Guadalupe Hill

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Guadalupe Hill
Santuario de Guadalupe vista desde Monserrate.JPG
Guadalupe Hill seen from Monserrate
Highest point
Elevation3,360 m (11,020 ft)[1]
Coordinates4°35′31″N 74°03′15″W / 4.59194°N 74.05417°W / 4.59194; -74.05417Coordinates: 4°35′31″N 74°03′15″W / 4.59194°N 74.05417°W / 4.59194; -74.05417
Native nameCerro de Guadalupe (Spanish)
Guadalupe Hill is located in Bogotá
Guadalupe Hill
Guadalupe Hill
CityBogotá, Colombia
Parent range
Age of rockGuadalupe Group (type locality)
Mountain typeThrusted mountain
First ascentPre-Columbian era
Easiest routePilgrimage trail
Avenida Circunvalar→Road to Choachí

Guadalupe Hill is a 3,360-metre (11,020 ft) high hill located in the Eastern Hills, uphill from the centre of Bogotá, Colombia. Together with its neighbouring hill Monserrate it is one of the landmarks of Bogotá. At the top of the hill a hermitage and a 15-metre (49 ft) high statue has been erected. The statue was elaborated by sculptor Gustavo Arcila Uribe in 1946 and is accompanied by a chapel dedicated to Our Lady of Guadalupe.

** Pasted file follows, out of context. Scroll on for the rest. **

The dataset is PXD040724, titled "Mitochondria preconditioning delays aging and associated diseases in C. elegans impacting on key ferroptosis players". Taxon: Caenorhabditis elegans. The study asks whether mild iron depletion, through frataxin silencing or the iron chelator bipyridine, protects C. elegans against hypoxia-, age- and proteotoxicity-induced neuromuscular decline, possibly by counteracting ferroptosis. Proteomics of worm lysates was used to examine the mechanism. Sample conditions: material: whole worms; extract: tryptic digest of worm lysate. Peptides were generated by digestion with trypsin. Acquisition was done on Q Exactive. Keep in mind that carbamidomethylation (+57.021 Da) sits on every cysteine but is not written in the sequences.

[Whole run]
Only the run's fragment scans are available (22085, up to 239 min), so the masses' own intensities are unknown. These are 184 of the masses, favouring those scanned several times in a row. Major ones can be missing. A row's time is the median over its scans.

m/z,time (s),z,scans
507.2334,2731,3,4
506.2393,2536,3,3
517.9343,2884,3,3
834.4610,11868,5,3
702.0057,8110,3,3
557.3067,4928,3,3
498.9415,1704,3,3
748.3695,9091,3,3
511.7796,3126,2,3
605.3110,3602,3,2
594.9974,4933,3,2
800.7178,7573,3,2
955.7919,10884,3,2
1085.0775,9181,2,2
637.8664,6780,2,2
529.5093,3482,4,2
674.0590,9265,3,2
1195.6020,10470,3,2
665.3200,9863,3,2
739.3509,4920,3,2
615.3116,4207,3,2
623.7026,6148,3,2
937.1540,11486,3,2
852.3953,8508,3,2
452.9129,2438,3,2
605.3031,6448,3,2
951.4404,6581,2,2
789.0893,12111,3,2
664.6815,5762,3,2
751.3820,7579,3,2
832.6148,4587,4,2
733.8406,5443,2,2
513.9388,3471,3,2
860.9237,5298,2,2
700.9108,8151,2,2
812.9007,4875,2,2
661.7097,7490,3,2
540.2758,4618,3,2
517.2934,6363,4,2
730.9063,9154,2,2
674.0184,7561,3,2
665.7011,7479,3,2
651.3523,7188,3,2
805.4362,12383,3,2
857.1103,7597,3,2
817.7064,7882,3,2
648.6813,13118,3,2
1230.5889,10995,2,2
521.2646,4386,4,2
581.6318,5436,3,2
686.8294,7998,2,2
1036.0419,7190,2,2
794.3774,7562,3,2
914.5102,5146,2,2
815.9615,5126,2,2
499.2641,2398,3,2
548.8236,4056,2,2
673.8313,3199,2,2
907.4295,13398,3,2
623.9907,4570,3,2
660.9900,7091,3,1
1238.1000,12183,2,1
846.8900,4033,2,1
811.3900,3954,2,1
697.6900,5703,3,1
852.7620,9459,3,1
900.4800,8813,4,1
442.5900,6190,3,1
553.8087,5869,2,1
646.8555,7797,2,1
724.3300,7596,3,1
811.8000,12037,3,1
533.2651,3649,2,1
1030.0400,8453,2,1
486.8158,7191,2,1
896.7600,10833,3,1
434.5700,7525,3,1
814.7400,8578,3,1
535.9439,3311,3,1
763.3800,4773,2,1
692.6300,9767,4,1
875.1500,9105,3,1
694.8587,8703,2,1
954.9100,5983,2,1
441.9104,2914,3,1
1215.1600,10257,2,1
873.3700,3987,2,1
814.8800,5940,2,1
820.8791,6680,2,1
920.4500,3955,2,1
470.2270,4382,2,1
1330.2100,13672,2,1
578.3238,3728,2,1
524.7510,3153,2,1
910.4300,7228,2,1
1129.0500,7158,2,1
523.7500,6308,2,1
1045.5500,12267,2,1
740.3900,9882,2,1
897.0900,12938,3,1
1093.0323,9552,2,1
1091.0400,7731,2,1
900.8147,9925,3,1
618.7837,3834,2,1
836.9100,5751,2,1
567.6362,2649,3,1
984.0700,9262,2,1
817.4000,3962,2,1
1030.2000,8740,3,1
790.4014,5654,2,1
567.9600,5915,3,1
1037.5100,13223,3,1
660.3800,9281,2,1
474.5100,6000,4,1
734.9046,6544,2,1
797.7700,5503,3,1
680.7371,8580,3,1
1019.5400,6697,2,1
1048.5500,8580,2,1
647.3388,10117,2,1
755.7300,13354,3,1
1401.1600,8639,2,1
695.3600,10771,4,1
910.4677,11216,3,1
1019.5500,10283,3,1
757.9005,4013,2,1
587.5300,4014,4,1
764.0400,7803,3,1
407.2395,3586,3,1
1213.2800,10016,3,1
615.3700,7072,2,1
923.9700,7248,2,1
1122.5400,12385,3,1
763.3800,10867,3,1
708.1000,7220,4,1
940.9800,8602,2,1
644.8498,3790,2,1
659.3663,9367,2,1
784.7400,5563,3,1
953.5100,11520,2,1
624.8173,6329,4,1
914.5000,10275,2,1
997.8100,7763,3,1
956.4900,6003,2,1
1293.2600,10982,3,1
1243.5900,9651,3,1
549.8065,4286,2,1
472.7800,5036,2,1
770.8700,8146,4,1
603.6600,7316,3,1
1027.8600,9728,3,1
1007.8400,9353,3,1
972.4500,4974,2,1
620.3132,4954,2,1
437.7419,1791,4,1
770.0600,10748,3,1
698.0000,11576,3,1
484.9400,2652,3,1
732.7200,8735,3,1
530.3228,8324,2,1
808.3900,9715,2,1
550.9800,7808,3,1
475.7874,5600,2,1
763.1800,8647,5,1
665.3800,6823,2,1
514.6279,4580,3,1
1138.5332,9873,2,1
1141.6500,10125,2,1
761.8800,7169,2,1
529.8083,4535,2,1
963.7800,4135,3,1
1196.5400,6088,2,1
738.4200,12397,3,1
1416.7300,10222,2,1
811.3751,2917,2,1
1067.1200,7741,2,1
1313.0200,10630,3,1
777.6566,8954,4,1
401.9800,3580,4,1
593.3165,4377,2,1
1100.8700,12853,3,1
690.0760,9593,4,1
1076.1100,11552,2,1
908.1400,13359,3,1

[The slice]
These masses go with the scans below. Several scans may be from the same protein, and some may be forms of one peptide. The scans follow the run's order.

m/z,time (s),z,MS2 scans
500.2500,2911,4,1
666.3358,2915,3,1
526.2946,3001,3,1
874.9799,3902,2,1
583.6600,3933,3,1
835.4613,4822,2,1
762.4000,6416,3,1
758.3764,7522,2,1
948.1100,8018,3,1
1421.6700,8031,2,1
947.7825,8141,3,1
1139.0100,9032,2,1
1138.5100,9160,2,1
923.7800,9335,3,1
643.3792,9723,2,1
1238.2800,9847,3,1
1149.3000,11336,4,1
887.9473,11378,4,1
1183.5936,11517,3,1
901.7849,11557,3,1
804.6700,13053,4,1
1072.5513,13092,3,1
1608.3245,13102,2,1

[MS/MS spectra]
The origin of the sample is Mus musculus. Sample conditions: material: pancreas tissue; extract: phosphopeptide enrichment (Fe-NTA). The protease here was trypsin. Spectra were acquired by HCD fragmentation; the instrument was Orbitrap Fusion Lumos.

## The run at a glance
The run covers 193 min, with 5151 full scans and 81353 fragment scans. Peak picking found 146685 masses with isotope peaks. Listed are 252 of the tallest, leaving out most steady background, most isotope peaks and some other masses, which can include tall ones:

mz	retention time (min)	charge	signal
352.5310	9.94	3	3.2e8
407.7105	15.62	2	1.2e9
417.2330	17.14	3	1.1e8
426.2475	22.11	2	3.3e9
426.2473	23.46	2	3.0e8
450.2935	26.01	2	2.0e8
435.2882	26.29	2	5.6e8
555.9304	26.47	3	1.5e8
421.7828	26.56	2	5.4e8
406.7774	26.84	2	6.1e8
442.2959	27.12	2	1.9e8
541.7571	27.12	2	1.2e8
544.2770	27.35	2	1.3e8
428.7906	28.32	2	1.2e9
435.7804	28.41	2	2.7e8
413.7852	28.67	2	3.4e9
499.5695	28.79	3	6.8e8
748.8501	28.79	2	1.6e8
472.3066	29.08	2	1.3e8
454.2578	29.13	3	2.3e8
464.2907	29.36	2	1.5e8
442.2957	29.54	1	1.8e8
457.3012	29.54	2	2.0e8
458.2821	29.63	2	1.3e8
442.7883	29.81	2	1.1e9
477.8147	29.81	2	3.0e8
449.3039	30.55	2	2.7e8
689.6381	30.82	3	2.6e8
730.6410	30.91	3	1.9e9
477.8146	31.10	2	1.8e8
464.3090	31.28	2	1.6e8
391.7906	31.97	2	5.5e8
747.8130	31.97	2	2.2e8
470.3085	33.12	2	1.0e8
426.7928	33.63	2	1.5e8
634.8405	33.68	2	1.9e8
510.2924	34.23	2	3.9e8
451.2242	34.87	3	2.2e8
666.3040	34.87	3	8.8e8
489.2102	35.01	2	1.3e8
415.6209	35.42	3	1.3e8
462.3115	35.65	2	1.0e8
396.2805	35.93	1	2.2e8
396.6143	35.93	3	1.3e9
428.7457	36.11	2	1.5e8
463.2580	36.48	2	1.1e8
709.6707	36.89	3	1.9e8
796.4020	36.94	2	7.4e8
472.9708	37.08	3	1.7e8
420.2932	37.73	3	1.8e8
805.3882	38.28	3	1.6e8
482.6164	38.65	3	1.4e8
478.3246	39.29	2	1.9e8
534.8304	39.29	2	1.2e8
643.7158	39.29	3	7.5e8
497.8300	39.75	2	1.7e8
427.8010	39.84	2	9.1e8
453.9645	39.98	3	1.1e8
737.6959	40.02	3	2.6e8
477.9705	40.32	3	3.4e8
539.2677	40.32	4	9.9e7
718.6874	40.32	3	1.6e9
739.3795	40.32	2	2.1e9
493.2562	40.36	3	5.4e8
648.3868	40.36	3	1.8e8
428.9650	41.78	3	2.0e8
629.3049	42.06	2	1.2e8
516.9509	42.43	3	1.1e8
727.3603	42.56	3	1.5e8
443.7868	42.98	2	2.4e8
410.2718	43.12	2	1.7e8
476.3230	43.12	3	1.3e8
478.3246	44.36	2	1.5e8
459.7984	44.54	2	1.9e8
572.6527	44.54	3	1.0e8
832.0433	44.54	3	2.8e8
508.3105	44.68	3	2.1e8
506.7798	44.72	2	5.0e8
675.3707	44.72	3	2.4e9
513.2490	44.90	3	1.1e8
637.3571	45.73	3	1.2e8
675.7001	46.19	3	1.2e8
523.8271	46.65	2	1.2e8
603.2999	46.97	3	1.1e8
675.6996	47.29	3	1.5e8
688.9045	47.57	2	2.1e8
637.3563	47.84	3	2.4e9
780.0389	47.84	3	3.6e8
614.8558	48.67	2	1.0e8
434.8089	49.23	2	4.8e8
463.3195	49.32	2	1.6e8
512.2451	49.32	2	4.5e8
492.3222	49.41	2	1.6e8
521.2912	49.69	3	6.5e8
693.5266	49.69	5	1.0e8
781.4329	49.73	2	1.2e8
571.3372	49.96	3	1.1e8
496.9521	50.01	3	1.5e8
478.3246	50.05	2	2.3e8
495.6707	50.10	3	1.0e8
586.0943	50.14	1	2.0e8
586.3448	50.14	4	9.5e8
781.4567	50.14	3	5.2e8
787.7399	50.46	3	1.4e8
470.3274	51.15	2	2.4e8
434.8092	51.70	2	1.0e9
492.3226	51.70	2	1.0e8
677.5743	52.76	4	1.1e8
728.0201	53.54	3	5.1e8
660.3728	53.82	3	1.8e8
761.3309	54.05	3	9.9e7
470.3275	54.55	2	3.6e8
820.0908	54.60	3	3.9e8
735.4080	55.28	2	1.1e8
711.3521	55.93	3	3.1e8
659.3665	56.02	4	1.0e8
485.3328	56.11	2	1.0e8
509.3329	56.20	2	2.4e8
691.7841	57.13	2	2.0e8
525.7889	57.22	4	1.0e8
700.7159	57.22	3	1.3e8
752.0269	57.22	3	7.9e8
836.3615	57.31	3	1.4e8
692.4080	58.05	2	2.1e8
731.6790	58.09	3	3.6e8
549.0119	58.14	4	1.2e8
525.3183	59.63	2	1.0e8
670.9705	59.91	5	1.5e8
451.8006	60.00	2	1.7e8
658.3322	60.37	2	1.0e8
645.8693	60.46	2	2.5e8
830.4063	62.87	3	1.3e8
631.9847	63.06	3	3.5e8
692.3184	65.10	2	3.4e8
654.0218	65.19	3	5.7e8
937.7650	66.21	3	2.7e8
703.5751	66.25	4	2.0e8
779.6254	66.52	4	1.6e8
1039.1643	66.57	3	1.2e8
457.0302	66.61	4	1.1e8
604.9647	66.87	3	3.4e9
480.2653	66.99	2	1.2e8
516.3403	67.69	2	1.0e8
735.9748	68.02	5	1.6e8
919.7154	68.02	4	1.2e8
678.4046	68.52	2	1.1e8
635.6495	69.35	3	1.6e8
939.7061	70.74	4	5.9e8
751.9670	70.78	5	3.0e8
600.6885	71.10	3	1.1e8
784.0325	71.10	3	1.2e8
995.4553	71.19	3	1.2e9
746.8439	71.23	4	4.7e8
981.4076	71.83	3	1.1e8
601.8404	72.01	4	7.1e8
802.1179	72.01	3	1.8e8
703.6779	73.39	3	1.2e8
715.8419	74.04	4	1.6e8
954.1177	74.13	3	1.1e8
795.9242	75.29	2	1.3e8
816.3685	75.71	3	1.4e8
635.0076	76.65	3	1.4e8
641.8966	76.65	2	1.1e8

Guadalupe Hill is the type locality of the Guadalupe Group, a Late Cretaceous sedimentary sequence of sandstones and shales of 750 metres (2,460 ft) thick. The formation is being thrust on top of younger strata by the reverse Bogotá Fault as a result of the ongoing Andean orogeny. The hill is the source for the Manzanares and El Chuscal creeks that flow westwards onto the Bogotá savanna.

Historically, Guadalupe Hill was an important sacred site for the indigenous Muisca, who inhabited the Bogotá savanna and surrounding regions before the Spanish conquest. During the colonial period, Guadalupe Hill contained a cross and the hermitage that was destroyed by various earthquakes in the eighteenth, nineteenth and twentieth centuries. On Sundays, Guadalupe Hill and its chapel and statue are visited by tourists and pilgrims from Bogotá, accessing the hill either by road and public transport or via a walking trail to the hilltop.


Guadalupe Hill is named after Our Lady of Guadalupe of Badajoz, not -as is commonly believed- after the famous Our Lady of Guadalupe in Mexico.[2]